Tradition comes up a lot this time of year. From giving presents, to making resolutions, winter holds many rituals. For me, I try to set goals for myself. It’s a subtle difference, but I find that a goal is much easier for me to achieve than a “resolution.” Another advantage of goal-setting is that I’m less disappointed when my best laid plans go awry, and am more prone to pick them back up the following year. Enter 2015.

I’m banking on 2015 being the year of “follow through” for me. For this blog, the timing really could not be better. As the sesquicentennial commemorations of Lincoln’s life come to a close, I’m curious to see if there is any shift in the quality, or quantity, of cultural portrayals of our 16th President. While I will have to wait and see how it all plays out, for now, I will appreciate some good old fashioned TDIH:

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150 years ago today, Lincoln was celebrating the new year a day late because another tradition (observing the sabbath) took precedent. Traditions may overlap, but they always maintain.

As I embark on yet another year of accomplishing goals and establishing traditions, I’ll conclude with one of my favorite Lincolnspirations attributed to the man himself:

“Things may come to those who wait, but only the things left by those who hustle.”

Happy New Year – and I hope to see much more of this world in 2015.

Making the Move.

It’s been a few weeks in the making… but today I finalized everything and made the move from Tumblr to WordPress.

I’ve been pretty busy the past couple months – but now that things have calmed down a bit, I’m hoping to be able to refocus on all of the Lincoln press.. ESPECIALLY considering what happens tomorrow (hint: the cinematic apex of my life.)

So here you have it Lincoln fans… I’m one step closer to being fanatic-official.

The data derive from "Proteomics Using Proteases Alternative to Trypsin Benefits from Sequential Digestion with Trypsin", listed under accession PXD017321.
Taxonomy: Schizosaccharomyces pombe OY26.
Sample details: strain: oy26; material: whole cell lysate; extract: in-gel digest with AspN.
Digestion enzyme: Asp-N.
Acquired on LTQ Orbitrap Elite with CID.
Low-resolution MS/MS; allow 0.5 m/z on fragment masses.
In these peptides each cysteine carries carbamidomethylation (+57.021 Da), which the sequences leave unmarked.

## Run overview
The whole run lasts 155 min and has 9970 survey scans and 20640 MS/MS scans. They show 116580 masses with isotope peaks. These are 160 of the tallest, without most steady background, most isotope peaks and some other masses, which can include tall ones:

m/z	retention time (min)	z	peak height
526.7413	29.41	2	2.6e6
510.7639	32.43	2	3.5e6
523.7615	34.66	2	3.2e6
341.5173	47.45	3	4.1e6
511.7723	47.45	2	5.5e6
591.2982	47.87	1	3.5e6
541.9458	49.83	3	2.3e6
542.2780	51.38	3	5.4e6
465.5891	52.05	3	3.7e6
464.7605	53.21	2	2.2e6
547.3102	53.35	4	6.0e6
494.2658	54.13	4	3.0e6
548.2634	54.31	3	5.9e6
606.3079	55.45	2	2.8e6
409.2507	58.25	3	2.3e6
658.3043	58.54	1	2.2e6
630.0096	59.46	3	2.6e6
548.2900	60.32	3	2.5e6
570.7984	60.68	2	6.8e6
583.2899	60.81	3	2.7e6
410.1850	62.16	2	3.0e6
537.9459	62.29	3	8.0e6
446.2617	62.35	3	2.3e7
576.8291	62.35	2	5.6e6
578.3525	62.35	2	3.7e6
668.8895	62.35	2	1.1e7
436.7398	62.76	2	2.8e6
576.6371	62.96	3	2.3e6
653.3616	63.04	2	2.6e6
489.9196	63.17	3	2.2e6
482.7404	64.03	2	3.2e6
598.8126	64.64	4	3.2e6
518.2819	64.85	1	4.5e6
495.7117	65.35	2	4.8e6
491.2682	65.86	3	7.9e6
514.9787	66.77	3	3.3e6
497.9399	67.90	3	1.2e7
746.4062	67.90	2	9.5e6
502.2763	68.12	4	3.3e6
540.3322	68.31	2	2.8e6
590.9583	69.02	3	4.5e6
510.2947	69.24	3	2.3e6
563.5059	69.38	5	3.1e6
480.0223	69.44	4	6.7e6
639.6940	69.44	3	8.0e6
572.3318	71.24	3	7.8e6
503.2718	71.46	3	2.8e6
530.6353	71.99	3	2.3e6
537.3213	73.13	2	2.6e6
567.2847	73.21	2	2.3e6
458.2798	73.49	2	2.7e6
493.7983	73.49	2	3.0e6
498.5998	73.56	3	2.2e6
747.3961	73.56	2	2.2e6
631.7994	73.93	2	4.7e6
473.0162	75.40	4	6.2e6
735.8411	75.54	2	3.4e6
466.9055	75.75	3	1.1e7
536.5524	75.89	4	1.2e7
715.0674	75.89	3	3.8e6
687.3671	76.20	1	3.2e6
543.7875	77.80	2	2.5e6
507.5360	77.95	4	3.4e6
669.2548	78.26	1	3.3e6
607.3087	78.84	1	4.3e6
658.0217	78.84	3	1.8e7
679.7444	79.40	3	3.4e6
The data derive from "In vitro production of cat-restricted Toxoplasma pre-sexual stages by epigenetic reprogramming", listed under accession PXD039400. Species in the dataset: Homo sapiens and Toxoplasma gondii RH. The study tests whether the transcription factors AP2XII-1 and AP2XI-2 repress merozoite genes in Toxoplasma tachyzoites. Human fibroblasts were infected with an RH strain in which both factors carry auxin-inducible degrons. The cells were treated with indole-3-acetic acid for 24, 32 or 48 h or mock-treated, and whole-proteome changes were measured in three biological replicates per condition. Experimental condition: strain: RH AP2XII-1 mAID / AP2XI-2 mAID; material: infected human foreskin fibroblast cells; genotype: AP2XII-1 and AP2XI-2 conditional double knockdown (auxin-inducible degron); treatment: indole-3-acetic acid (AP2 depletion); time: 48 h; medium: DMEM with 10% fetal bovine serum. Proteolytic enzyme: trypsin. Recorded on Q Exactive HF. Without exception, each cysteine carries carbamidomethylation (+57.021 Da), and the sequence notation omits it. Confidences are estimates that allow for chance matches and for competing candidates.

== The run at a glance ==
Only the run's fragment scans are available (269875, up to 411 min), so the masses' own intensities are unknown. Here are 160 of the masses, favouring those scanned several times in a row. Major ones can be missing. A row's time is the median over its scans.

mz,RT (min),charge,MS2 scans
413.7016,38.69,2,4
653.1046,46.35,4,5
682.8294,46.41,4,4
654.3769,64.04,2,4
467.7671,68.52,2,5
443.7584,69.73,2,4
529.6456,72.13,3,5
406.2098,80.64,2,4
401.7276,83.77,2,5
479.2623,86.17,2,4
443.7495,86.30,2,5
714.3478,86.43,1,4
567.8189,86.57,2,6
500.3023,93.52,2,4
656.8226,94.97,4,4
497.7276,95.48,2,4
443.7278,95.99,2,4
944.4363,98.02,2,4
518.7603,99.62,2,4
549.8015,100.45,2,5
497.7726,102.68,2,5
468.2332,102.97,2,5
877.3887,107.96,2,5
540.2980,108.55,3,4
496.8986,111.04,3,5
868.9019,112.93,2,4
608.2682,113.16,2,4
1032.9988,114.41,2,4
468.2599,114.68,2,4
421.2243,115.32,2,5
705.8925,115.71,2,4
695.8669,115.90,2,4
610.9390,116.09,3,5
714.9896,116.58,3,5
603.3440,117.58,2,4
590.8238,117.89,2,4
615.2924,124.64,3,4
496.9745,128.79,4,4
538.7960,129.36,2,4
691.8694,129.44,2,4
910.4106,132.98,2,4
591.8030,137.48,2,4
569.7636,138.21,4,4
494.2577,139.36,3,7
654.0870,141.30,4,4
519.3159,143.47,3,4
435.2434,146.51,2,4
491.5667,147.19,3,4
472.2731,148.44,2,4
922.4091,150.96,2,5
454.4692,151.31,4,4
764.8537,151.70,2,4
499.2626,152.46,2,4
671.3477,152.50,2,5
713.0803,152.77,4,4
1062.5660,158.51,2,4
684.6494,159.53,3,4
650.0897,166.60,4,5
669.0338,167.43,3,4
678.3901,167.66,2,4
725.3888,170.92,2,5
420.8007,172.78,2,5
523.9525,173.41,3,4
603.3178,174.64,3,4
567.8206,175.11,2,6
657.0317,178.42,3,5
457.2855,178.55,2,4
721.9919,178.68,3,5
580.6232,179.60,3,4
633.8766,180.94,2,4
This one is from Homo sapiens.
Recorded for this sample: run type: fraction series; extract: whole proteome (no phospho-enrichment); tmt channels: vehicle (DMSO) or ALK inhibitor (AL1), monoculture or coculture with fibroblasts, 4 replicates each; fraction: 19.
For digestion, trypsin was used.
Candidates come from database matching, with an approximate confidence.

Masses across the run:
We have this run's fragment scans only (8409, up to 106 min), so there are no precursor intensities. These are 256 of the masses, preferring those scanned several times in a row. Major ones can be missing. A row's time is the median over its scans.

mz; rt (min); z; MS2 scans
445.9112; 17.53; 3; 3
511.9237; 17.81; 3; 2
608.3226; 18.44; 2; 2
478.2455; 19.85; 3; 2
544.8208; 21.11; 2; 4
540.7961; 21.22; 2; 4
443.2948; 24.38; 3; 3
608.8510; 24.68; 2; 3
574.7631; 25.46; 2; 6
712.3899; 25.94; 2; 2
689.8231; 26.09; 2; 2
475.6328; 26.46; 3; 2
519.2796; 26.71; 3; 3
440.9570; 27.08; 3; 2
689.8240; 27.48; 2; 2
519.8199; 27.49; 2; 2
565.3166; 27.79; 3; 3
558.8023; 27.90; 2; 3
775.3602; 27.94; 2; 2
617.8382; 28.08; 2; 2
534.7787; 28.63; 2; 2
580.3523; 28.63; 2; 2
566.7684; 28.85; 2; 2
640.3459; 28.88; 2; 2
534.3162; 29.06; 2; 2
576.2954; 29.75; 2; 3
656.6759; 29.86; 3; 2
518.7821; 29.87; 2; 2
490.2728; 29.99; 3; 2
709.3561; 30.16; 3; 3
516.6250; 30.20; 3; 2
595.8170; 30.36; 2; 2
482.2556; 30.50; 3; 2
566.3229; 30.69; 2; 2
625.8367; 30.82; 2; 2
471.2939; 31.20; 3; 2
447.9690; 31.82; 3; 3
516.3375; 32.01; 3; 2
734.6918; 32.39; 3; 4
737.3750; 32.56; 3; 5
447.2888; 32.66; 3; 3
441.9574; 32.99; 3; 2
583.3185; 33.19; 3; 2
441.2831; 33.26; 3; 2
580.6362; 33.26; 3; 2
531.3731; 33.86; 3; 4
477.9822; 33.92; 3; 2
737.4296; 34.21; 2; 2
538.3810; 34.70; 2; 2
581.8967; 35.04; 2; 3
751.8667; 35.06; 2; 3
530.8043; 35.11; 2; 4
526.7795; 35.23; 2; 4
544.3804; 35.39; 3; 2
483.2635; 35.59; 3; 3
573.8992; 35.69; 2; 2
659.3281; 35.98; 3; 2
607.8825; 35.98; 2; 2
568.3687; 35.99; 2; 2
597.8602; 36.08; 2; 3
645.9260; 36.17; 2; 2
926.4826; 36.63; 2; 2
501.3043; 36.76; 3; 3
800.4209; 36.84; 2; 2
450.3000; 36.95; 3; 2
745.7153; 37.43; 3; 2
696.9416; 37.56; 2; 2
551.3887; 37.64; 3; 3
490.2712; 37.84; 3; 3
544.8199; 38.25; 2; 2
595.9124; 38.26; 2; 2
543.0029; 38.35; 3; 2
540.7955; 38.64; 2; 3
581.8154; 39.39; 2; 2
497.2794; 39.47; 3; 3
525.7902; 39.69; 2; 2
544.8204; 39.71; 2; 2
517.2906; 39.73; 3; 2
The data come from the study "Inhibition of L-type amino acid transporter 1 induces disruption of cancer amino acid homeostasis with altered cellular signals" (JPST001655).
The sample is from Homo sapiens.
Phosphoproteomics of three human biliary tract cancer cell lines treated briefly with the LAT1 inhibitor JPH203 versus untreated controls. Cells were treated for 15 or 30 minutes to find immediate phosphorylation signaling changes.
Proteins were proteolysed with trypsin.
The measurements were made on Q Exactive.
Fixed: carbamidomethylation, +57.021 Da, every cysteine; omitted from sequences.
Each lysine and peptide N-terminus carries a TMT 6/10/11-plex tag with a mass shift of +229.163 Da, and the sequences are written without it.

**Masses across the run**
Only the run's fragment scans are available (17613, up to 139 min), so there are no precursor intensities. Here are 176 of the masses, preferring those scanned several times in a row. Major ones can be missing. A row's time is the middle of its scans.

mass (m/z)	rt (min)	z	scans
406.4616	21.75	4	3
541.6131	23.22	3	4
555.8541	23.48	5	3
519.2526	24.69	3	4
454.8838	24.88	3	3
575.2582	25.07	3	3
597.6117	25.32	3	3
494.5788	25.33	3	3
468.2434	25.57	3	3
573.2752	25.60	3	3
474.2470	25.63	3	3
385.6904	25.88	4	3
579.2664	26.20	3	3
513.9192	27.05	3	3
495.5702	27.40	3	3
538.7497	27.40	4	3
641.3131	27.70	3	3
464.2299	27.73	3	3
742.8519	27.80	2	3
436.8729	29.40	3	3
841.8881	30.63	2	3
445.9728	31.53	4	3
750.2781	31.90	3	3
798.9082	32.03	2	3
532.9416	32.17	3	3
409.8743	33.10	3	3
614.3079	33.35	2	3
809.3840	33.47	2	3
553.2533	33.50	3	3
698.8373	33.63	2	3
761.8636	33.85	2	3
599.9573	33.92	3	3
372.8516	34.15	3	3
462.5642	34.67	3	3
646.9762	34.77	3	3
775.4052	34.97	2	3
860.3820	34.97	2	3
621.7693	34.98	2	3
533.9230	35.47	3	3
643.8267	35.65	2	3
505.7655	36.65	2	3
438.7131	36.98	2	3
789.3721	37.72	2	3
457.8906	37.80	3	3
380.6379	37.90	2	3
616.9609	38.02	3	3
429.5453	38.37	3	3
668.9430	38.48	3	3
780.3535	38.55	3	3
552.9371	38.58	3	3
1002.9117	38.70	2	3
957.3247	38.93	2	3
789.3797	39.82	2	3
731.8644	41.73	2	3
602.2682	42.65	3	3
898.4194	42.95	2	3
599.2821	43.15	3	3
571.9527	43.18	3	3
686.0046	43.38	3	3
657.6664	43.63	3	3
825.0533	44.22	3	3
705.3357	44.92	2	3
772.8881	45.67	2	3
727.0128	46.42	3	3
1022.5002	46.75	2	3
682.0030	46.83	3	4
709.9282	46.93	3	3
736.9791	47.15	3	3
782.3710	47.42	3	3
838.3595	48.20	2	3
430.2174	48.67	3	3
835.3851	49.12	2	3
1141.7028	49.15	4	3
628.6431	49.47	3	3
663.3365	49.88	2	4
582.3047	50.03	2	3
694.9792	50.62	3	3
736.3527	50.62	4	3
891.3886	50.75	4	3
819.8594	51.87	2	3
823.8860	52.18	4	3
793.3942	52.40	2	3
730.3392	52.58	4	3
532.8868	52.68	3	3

The President’s Race

Last week I went to my first baseball game of the season  – Nationals v. Marlins. Had some great seats in the lower section behind first plate -which meant that I had a decent view of “the main event” — the Presidents Race.

 

If you are unfamiliar with the Presidents Race (and the plight of our 26th President) I recommend checking this site out: http://blog.letteddywin.com/

I caught that pic of a man wearing that awesome “Winning races since 1860” shirt and thought it was worth a share. Lincoln & Washington are tied with 3 wins each this season with Jefferson coming out strong with 5. And while I still hold Abe dear to my heart, I cannot help but echo the calls to let Teddy win.

Famous Cat Lovers

Mary Todd was once asked if Abe had any hobbies and her reply was: cats.

Lest you doubt Lincoln’s love of cats:

Mr. Lincoln had a particular weakness for kittens. One friend from his New Salem days recalled that he “ would take one & turn it on its back & talk to it for half an hour at a time.”10 Another New Salem resident recalled young Lincoln playing with the Carman family kittens, Jane and Susan: “he would Take them up in his lap & play with them and Hold their heads together & say Jane had a better countenance [sic] than Susan Had.”11

So there you have it… Lincoln & Lee’s kitty ranch could have been a reality.